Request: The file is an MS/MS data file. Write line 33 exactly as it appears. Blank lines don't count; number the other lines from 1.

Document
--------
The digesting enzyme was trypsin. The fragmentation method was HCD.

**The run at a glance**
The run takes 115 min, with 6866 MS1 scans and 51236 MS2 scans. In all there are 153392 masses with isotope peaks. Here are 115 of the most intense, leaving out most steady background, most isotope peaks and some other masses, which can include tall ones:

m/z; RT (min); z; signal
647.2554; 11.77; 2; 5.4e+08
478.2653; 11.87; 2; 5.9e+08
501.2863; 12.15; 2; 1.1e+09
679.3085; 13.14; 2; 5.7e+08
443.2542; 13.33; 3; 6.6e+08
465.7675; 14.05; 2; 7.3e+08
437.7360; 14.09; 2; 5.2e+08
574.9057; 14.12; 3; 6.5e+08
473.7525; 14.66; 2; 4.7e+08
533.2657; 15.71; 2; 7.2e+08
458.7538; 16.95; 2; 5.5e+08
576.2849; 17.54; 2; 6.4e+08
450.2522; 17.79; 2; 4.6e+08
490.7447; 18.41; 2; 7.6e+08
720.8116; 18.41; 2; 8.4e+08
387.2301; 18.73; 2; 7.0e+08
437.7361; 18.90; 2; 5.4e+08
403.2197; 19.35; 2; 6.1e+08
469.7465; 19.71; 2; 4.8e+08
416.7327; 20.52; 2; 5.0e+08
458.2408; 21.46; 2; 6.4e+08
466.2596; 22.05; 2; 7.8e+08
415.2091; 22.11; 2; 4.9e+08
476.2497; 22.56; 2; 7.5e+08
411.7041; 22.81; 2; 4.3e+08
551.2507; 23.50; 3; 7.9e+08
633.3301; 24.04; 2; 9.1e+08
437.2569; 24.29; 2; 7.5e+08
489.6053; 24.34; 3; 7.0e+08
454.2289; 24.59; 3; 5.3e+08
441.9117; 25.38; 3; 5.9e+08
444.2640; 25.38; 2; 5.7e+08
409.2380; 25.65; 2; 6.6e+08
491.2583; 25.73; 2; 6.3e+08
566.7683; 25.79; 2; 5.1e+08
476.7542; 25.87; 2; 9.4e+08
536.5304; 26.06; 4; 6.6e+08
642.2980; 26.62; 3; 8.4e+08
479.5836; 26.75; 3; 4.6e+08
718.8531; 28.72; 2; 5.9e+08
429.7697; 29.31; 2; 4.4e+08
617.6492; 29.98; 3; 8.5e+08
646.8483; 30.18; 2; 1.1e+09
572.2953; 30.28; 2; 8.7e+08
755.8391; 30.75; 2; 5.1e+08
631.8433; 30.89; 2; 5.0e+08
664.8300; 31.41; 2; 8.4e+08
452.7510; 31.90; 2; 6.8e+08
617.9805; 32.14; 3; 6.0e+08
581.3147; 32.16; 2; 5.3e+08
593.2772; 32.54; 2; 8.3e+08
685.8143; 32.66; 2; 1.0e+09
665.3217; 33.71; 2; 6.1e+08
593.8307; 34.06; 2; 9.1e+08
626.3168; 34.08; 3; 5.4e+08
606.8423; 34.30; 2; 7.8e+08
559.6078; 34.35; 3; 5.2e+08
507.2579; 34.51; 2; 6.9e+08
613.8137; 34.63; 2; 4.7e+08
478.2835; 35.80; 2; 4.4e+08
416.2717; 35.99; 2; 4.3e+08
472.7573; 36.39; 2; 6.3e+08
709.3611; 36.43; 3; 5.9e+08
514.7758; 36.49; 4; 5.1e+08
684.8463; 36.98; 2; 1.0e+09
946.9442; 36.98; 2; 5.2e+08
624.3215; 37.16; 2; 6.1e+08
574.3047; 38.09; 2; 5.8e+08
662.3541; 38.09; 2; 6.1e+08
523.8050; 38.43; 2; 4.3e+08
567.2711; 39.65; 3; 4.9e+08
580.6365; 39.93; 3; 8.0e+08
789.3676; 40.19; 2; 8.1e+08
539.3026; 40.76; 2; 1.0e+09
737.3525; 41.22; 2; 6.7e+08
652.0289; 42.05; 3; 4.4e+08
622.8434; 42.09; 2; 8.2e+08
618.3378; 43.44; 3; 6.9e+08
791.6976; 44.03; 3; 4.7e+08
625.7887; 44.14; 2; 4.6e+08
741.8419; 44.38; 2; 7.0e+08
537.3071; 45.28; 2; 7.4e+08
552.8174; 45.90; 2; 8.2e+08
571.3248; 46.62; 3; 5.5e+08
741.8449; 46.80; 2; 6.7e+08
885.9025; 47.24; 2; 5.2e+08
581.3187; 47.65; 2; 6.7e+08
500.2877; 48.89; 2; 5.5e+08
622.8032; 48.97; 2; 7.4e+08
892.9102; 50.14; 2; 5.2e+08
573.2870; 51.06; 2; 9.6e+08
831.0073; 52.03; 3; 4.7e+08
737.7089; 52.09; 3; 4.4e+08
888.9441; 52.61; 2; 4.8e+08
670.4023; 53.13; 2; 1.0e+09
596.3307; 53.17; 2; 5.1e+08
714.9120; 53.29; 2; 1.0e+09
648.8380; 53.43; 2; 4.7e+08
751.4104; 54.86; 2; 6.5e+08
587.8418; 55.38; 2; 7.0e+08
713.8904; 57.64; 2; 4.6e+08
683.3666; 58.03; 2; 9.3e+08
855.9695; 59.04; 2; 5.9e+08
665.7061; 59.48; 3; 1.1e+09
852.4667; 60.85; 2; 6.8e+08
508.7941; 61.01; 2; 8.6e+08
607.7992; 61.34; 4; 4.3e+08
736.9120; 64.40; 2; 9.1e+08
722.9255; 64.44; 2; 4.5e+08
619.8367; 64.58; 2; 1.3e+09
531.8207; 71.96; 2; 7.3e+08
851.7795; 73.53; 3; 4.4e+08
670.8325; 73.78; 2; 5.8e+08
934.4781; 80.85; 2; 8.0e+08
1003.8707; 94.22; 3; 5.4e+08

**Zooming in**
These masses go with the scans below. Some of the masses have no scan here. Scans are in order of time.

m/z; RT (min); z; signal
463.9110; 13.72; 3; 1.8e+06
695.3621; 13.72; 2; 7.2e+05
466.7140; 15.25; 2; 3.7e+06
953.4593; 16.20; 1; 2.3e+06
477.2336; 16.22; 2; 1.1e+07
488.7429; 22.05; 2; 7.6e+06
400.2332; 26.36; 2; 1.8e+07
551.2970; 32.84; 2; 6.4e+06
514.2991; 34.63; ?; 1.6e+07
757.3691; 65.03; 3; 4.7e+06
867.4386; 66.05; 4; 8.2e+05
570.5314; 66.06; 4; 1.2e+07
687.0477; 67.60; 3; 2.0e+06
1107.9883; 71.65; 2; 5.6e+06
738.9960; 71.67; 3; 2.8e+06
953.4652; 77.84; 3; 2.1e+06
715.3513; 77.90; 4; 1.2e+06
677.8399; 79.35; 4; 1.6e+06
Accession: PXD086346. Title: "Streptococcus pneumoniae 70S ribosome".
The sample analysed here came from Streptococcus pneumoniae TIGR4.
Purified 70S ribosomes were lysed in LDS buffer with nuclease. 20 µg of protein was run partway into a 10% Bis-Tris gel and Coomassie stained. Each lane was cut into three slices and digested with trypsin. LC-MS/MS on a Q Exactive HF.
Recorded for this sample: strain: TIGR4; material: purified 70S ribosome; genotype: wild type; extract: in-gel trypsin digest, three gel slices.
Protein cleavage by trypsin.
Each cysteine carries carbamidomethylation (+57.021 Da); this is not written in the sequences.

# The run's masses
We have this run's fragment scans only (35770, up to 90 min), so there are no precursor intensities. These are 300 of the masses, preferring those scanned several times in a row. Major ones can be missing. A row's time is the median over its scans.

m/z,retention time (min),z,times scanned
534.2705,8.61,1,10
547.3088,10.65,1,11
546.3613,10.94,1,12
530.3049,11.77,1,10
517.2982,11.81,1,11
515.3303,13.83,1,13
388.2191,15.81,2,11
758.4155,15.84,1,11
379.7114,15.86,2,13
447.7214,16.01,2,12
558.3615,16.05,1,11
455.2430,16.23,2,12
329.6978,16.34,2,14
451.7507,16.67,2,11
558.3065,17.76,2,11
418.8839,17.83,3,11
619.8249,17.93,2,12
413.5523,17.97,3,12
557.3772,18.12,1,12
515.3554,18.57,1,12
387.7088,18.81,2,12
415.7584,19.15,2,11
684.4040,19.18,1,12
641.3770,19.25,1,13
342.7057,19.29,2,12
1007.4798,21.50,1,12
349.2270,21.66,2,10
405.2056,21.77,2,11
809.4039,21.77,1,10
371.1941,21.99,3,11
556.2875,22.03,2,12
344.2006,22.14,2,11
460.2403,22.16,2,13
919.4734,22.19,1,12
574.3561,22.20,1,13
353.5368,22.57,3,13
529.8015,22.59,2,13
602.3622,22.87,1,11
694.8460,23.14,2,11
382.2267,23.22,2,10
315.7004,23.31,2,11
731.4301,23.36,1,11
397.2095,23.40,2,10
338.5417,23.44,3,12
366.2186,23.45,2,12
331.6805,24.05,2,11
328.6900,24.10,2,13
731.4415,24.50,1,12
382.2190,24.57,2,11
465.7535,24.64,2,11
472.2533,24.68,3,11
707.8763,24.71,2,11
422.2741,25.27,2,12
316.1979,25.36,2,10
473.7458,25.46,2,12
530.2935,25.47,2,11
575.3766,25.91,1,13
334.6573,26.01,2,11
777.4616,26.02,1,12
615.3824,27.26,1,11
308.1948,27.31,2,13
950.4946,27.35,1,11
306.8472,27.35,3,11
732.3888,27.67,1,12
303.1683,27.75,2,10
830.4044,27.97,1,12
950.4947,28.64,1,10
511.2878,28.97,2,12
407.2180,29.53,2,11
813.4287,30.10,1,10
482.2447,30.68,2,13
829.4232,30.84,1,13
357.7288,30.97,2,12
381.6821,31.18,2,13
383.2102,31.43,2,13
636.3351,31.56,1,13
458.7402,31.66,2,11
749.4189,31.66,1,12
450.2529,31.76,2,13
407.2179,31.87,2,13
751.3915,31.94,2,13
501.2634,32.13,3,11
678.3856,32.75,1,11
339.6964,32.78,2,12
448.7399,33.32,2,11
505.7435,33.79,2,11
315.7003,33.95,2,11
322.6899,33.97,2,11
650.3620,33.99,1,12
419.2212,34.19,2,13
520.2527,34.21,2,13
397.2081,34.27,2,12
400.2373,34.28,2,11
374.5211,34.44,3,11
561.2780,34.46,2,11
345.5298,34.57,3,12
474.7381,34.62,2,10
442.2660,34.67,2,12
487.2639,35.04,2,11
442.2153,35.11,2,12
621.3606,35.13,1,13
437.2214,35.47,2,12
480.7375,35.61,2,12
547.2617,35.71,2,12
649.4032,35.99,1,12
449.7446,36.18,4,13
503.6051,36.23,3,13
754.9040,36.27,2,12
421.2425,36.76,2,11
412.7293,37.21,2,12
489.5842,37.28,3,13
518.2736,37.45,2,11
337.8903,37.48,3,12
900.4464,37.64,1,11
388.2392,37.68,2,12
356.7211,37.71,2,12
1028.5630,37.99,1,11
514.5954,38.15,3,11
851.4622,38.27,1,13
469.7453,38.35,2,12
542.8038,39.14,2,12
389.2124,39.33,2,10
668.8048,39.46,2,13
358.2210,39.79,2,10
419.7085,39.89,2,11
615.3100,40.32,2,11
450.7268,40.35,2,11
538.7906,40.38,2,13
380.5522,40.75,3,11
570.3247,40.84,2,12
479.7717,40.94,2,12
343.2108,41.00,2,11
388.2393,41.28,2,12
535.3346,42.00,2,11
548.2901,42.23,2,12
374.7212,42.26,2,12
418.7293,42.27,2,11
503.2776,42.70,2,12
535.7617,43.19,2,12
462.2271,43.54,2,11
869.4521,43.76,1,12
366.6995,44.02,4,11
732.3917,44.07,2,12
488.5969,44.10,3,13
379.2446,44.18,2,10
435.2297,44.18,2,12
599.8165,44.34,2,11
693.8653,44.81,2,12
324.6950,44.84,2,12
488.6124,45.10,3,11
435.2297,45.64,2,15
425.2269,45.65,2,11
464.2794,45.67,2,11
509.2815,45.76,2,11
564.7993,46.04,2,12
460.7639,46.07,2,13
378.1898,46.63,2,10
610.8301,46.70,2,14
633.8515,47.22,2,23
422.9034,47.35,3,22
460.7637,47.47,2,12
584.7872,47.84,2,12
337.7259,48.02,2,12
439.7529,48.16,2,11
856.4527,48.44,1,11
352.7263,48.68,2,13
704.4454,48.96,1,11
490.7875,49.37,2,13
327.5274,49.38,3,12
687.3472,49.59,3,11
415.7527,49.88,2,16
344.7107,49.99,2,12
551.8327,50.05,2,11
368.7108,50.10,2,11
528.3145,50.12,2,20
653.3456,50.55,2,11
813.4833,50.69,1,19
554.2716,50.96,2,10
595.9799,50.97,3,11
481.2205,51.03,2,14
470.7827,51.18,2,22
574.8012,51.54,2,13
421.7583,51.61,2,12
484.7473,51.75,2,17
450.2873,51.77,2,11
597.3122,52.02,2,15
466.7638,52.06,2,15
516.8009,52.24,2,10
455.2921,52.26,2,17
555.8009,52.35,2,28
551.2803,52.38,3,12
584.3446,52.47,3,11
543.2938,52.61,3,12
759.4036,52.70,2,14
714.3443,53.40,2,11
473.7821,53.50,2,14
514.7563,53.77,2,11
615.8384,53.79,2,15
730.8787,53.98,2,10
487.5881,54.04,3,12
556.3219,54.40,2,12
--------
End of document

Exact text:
489.6053; 24.34; 3; 7.0e+08